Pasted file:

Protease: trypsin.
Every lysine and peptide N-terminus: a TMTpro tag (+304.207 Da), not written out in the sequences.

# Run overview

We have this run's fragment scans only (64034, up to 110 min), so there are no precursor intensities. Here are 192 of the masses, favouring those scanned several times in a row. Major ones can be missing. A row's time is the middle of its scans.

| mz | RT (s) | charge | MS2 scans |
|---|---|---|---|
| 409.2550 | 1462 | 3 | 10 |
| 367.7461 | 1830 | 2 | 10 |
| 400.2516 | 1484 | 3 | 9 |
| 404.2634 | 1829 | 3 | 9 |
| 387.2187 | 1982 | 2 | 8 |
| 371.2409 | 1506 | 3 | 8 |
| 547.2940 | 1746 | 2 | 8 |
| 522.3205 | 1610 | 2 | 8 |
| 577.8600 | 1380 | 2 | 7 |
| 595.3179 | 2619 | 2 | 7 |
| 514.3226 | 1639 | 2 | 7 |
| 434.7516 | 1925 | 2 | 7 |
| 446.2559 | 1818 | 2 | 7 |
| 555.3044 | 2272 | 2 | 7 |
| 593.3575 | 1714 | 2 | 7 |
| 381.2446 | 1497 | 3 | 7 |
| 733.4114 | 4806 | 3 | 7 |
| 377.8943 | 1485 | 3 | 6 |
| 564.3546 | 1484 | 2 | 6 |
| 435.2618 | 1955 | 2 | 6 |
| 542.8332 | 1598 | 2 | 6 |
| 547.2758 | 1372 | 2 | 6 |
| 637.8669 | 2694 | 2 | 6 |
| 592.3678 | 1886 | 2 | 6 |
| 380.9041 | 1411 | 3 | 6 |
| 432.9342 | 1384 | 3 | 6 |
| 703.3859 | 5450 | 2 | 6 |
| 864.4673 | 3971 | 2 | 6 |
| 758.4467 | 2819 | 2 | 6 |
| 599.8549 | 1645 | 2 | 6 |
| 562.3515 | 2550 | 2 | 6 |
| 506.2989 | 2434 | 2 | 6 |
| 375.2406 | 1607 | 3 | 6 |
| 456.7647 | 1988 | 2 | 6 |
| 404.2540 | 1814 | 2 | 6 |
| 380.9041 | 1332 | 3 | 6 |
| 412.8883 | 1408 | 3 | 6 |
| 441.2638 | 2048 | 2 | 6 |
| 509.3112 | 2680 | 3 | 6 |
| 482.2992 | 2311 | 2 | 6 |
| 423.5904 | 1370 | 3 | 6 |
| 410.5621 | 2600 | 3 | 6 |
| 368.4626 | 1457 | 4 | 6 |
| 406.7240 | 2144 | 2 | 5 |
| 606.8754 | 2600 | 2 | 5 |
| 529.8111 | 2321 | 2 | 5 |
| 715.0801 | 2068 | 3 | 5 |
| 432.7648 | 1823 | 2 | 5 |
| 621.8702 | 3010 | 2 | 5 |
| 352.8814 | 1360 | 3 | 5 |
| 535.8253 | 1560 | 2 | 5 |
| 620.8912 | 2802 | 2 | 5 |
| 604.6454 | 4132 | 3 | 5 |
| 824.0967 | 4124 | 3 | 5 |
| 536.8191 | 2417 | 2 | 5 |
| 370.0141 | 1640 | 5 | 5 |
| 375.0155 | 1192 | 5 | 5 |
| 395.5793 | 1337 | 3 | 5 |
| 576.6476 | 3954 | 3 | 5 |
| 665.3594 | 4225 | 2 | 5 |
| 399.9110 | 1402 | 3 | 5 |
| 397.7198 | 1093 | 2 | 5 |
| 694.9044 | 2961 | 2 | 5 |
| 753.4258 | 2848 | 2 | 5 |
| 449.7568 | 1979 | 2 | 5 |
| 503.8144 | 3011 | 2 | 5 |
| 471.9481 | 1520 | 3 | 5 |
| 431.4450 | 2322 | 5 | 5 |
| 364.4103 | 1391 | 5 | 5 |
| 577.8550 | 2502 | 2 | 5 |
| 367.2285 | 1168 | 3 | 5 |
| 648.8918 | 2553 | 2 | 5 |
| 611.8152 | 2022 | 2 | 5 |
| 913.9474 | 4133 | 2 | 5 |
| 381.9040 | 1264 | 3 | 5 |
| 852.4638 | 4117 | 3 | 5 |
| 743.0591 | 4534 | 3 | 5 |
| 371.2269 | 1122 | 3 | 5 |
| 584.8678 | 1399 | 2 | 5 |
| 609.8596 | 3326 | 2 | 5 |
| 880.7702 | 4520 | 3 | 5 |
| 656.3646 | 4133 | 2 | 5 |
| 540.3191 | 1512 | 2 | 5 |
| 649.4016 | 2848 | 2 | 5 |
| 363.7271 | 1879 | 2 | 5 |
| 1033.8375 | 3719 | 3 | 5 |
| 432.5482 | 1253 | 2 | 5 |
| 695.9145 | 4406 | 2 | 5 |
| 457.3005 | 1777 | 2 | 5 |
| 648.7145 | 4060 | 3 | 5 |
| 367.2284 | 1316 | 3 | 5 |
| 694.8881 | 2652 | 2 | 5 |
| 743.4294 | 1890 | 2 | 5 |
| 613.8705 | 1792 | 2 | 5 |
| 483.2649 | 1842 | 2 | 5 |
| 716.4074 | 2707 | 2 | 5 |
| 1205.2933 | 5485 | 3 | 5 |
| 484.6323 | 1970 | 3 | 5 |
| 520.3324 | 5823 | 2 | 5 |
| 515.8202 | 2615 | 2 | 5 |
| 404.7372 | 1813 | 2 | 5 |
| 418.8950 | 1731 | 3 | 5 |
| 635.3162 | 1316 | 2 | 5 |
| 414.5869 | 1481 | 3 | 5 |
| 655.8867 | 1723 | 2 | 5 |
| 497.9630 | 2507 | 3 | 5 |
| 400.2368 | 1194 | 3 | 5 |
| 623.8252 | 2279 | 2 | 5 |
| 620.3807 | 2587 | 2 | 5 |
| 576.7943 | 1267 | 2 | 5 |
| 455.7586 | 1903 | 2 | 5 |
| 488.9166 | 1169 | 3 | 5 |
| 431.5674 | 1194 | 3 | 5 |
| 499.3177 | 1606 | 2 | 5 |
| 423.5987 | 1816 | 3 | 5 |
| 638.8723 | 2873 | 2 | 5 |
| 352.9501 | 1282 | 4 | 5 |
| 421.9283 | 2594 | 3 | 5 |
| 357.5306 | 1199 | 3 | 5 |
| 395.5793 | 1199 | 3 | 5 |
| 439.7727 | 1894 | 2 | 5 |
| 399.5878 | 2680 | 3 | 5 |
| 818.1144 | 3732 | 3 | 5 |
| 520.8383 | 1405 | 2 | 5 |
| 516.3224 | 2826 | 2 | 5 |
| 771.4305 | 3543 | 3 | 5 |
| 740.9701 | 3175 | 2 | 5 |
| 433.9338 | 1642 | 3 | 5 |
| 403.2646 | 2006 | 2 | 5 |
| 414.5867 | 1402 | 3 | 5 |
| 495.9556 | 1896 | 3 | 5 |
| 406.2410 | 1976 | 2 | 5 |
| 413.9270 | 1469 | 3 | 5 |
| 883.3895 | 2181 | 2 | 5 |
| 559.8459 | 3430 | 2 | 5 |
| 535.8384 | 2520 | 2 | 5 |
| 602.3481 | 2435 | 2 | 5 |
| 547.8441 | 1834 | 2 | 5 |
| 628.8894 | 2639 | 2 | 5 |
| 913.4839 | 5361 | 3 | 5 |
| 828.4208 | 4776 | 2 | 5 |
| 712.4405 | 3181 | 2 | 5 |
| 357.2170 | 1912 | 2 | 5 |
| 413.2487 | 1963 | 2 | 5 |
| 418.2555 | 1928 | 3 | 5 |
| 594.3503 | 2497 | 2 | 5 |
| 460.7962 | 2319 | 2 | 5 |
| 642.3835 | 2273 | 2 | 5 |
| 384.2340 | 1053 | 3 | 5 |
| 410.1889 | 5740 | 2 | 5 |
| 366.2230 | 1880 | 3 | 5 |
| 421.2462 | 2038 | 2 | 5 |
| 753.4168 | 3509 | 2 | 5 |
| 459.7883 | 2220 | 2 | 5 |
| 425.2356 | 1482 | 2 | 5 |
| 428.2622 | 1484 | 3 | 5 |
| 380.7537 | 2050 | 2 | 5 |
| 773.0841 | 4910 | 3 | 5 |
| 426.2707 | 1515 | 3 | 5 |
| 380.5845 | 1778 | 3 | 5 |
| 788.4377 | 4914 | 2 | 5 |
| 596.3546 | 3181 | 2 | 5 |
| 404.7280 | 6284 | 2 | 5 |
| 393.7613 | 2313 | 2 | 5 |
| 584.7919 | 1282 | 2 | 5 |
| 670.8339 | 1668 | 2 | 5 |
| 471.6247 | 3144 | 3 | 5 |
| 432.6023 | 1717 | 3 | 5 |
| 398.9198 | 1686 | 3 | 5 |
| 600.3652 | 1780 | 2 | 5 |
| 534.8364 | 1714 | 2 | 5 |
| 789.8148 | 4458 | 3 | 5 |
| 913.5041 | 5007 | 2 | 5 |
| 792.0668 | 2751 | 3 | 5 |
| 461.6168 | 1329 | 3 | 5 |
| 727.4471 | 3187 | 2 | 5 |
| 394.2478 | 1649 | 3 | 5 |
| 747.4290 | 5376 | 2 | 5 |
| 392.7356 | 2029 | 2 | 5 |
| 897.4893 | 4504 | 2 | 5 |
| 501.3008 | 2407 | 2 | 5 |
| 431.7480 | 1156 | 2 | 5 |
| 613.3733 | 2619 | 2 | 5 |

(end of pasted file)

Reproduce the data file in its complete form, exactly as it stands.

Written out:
Protease: trypsin.
Every lysine and peptide N-terminus: a TMTpro tag (+304.207 Da), not written out in the sequences.

# Run overview

We have this run's fragment scans only (64034, up to 110 min), so there are no precursor intensities. Here are 192 of the masses, favouring those scanned several times in a row. Major ones can be missing. A row's time is the middle of its scans.

| mz | RT (s) | charge | MS2 scans |
|---|---|---|---|
| 409.2550 | 1462 | 3 | 10 |
| 367.7461 | 1830 | 2 | 10 |
| 400.2516 | 1484 | 3 | 9 |
| 404.2634 | 1829 | 3 | 9 |
| 387.2187 | 1982 | 2 | 8 |
| 371.2409 | 1506 | 3 | 8 |
| 547.2940 | 1746 | 2 | 8 |
| 522.3205 | 1610 | 2 | 8 |
| 577.8600 | 1380 | 2 | 7 |
| 595.3179 | 2619 | 2 | 7 |
| 514.3226 | 1639 | 2 | 7 |
| 434.7516 | 1925 | 2 | 7 |
| 446.2559 | 1818 | 2 | 7 |
| 555.3044 | 2272 | 2 | 7 |
| 593.3575 | 1714 | 2 | 7 |
| 381.2446 | 1497 | 3 | 7 |
| 733.4114 | 4806 | 3 | 7 |
| 377.8943 | 1485 | 3 | 6 |
| 564.3546 | 1484 | 2 | 6 |
| 435.2618 | 1955 | 2 | 6 |
| 542.8332 | 1598 | 2 | 6 |
| 547.2758 | 1372 | 2 | 6 |
| 637.8669 | 2694 | 2 | 6 |
| 592.3678 | 1886 | 2 | 6 |
| 380.9041 | 1411 | 3 | 6 |
| 432.9342 | 1384 | 3 | 6 |
| 703.3859 | 5450 | 2 | 6 |
| 864.4673 | 3971 | 2 | 6 |
| 758.4467 | 2819 | 2 | 6 |
| 599.8549 | 1645 | 2 | 6 |
| 562.3515 | 2550 | 2 | 6 |
| 506.2989 | 2434 | 2 | 6 |
| 375.2406 | 1607 | 3 | 6 |
| 456.7647 | 1988 | 2 | 6 |
| 404.2540 | 1814 | 2 | 6 |
| 380.9041 | 1332 | 3 | 6 |
| 412.8883 | 1408 | 3 | 6 |
| 441.2638 | 2048 | 2 | 6 |
| 509.3112 | 2680 | 3 | 6 |
| 482.2992 | 2311 | 2 | 6 |
| 423.5904 | 1370 | 3 | 6 |
| 410.5621 | 2600 | 3 | 6 |
| 368.4626 | 1457 | 4 | 6 |
| 406.7240 | 2144 | 2 | 5 |
| 606.8754 | 2600 | 2 | 5 |
| 529.8111 | 2321 | 2 | 5 |
| 715.0801 | 2068 | 3 | 5 |
| 432.7648 | 1823 | 2 | 5 |
| 621.8702 | 3010 | 2 | 5 |
| 352.8814 | 1360 | 3 | 5 |
| 535.8253 | 1560 | 2 | 5 |
| 620.8912 | 2802 | 2 | 5 |
| 604.6454 | 4132 | 3 | 5 |
| 824.0967 | 4124 | 3 | 5 |
| 536.8191 | 2417 | 2 | 5 |
| 370.0141 | 1640 | 5 | 5 |
| 375.0155 | 1192 | 5 | 5 |
| 395.5793 | 1337 | 3 | 5 |
| 576.6476 | 3954 | 3 | 5 |
| 665.3594 | 4225 | 2 | 5 |
| 399.9110 | 1402 | 3 | 5 |
| 397.7198 | 1093 | 2 | 5 |
| 694.9044 | 2961 | 2 | 5 |
| 753.4258 | 2848 | 2 | 5 |
| 449.7568 | 1979 | 2 | 5 |
| 503.8144 | 3011 | 2 | 5 |
| 471.9481 | 1520 | 3 | 5 |
| 431.4450 | 2322 | 5 | 5 |
| 364.4103 | 1391 | 5 | 5 |
| 577.8550 | 2502 | 2 | 5 |
| 367.2285 | 1168 | 3 | 5 |
| 648.8918 | 2553 | 2 | 5 |
| 611.8152 | 2022 | 2 | 5 |
| 913.9474 | 4133 | 2 | 5 |
| 381.9040 | 1264 | 3 | 5 |
| 852.4638 | 4117 | 3 | 5 |
| 743.0591 | 4534 | 3 | 5 |
| 371.2269 | 1122 | 3 | 5 |
| 584.8678 | 1399 | 2 | 5 |
| 609.8596 | 3326 | 2 | 5 |
| 880.7702 | 4520 | 3 | 5 |
| 656.3646 | 4133 | 2 | 5 |
| 540.3191 | 1512 | 2 | 5 |
| 649.4016 | 2848 | 2 | 5 |
| 363.7271 | 1879 | 2 | 5 |
| 1033.8375 | 3719 | 3 | 5 |
| 432.5482 | 1253 | 2 | 5 |
| 695.9145 | 4406 | 2 | 5 |
| 457.3005 | 1777 | 2 | 5 |
| 648.7145 | 4060 | 3 | 5 |
| 367.2284 | 1316 | 3 | 5 |
| 694.8881 | 2652 | 2 | 5 |
| 743.4294 | 1890 | 2 | 5 |
| 613.8705 | 1792 | 2 | 5 |
| 483.2649 | 1842 | 2 | 5 |
| 716.4074 | 2707 | 2 | 5 |
| 1205.2933 | 5485 | 3 | 5 |
| 484.6323 | 1970 | 3 | 5 |
| 520.3324 | 5823 | 2 | 5 |
| 515.8202 | 2615 | 2 | 5 |
| 404.7372 | 1813 | 2 | 5 |
| 418.8950 | 1731 | 3 | 5 |
| 635.3162 | 1316 | 2 | 5 |
| 414.5869 | 1481 | 3 | 5 |
| 655.8867 | 1723 | 2 | 5 |
| 497.9630 | 2507 | 3 | 5 |
| 400.2368 | 1194 | 3 | 5 |
| 623.8252 | 2279 | 2 | 5 |
| 620.3807 | 2587 | 2 | 5 |
| 576.7943 | 1267 | 2 | 5 |
| 455.7586 | 1903 | 2 | 5 |
| 488.9166 | 1169 | 3 | 5 |
| 431.5674 | 1194 | 3 | 5 |
| 499.3177 | 1606 | 2 | 5 |
| 423.5987 | 1816 | 3 | 5 |
| 638.8723 | 2873 | 2 | 5 |
| 352.9501 | 1282 | 4 | 5 |
| 421.9283 | 2594 | 3 | 5 |
| 357.5306 | 1199 | 3 | 5 |
| 395.5793 | 1199 | 3 | 5 |
| 439.7727 | 1894 | 2 | 5 |
| 399.5878 | 2680 | 3 | 5 |
| 818.1144 | 3732 | 3 | 5 |
| 520.8383 | 1405 | 2 | 5 |
| 516.3224 | 2826 | 2 | 5 |
| 771.4305 | 3543 | 3 | 5 |
| 740.9701 | 3175 | 2 | 5 |
| 433.9338 | 1642 | 3 | 5 |
| 403.2646 | 2006 | 2 | 5 |
| 414.5867 | 1402 | 3 | 5 |
| 495.9556 | 1896 | 3 | 5 |
| 406.2410 | 1976 | 2 | 5 |
| 413.9270 | 1469 | 3 | 5 |
| 883.3895 | 2181 | 2 | 5 |
| 559.8459 | 3430 | 2 | 5 |
| 535.8384 | 2520 | 2 | 5 |
| 602.3481 | 2435 | 2 | 5 |
| 547.8441 | 1834 | 2 | 5 |
| 628.8894 | 2639 | 2 | 5 |
| 913.4839 | 5361 | 3 | 5 |
| 828.4208 | 4776 | 2 | 5 |
| 712.4405 | 3181 | 2 | 5 |
| 357.2170 | 1912 | 2 | 5 |
| 413.2487 | 1963 | 2 | 5 |
| 418.2555 | 1928 | 3 | 5 |
| 594.3503 | 2497 | 2 | 5 |
| 460.7962 | 2319 | 2 | 5 |
| 642.3835 | 2273 | 2 | 5 |
| 384.2340 | 1053 | 3 | 5 |
| 410.1889 | 5740 | 2 | 5 |
| 366.2230 | 1880 | 3 | 5 |
| 421.2462 | 2038 | 2 | 5 |
| 753.4168 | 3509 | 2 | 5 |
| 459.7883 | 2220 | 2 | 5 |
| 425.2356 | 1482 | 2 | 5 |
| 428.2622 | 1484 | 3 | 5 |
| 380.7537 | 2050 | 2 | 5 |
| 773.0841 | 4910 | 3 | 5 |
| 426.2707 | 1515 | 3 | 5 |
| 380.5845 | 1778 | 3 | 5 |
| 788.4377 | 4914 | 2 | 5 |
| 596.3546 | 3181 | 2 | 5 |
| 404.7280 | 6284 | 2 | 5 |
| 393.7613 | 2313 | 2 | 5 |
| 584.7919 | 1282 | 2 | 5 |
| 670.8339 | 1668 | 2 | 5 |
| 471.6247 | 3144 | 3 | 5 |
| 432.6023 | 1717 | 3 | 5 |
| 398.9198 | 1686 | 3 | 5 |
| 600.3652 | 1780 | 2 | 5 |
| 534.8364 | 1714 | 2 | 5 |
| 789.8148 | 4458 | 3 | 5 |
| 913.5041 | 5007 | 2 | 5 |
| 792.0668 | 2751 | 3 | 5 |
| 461.6168 | 1329 | 3 | 5 |
| 727.4471 | 3187 | 2 | 5 |
| 394.2478 | 1649 | 3 | 5 |
| 747.4290 | 5376 | 2 | 5 |
| 392.7356 | 2029 | 2 | 5 |
| 897.4893 | 4504 | 2 | 5 |
| 501.3008 | 2407 | 2 | 5 |
| 431.7480 | 1156 | 2 | 5 |
| 613.3733 | 2619 | 2 | 5 |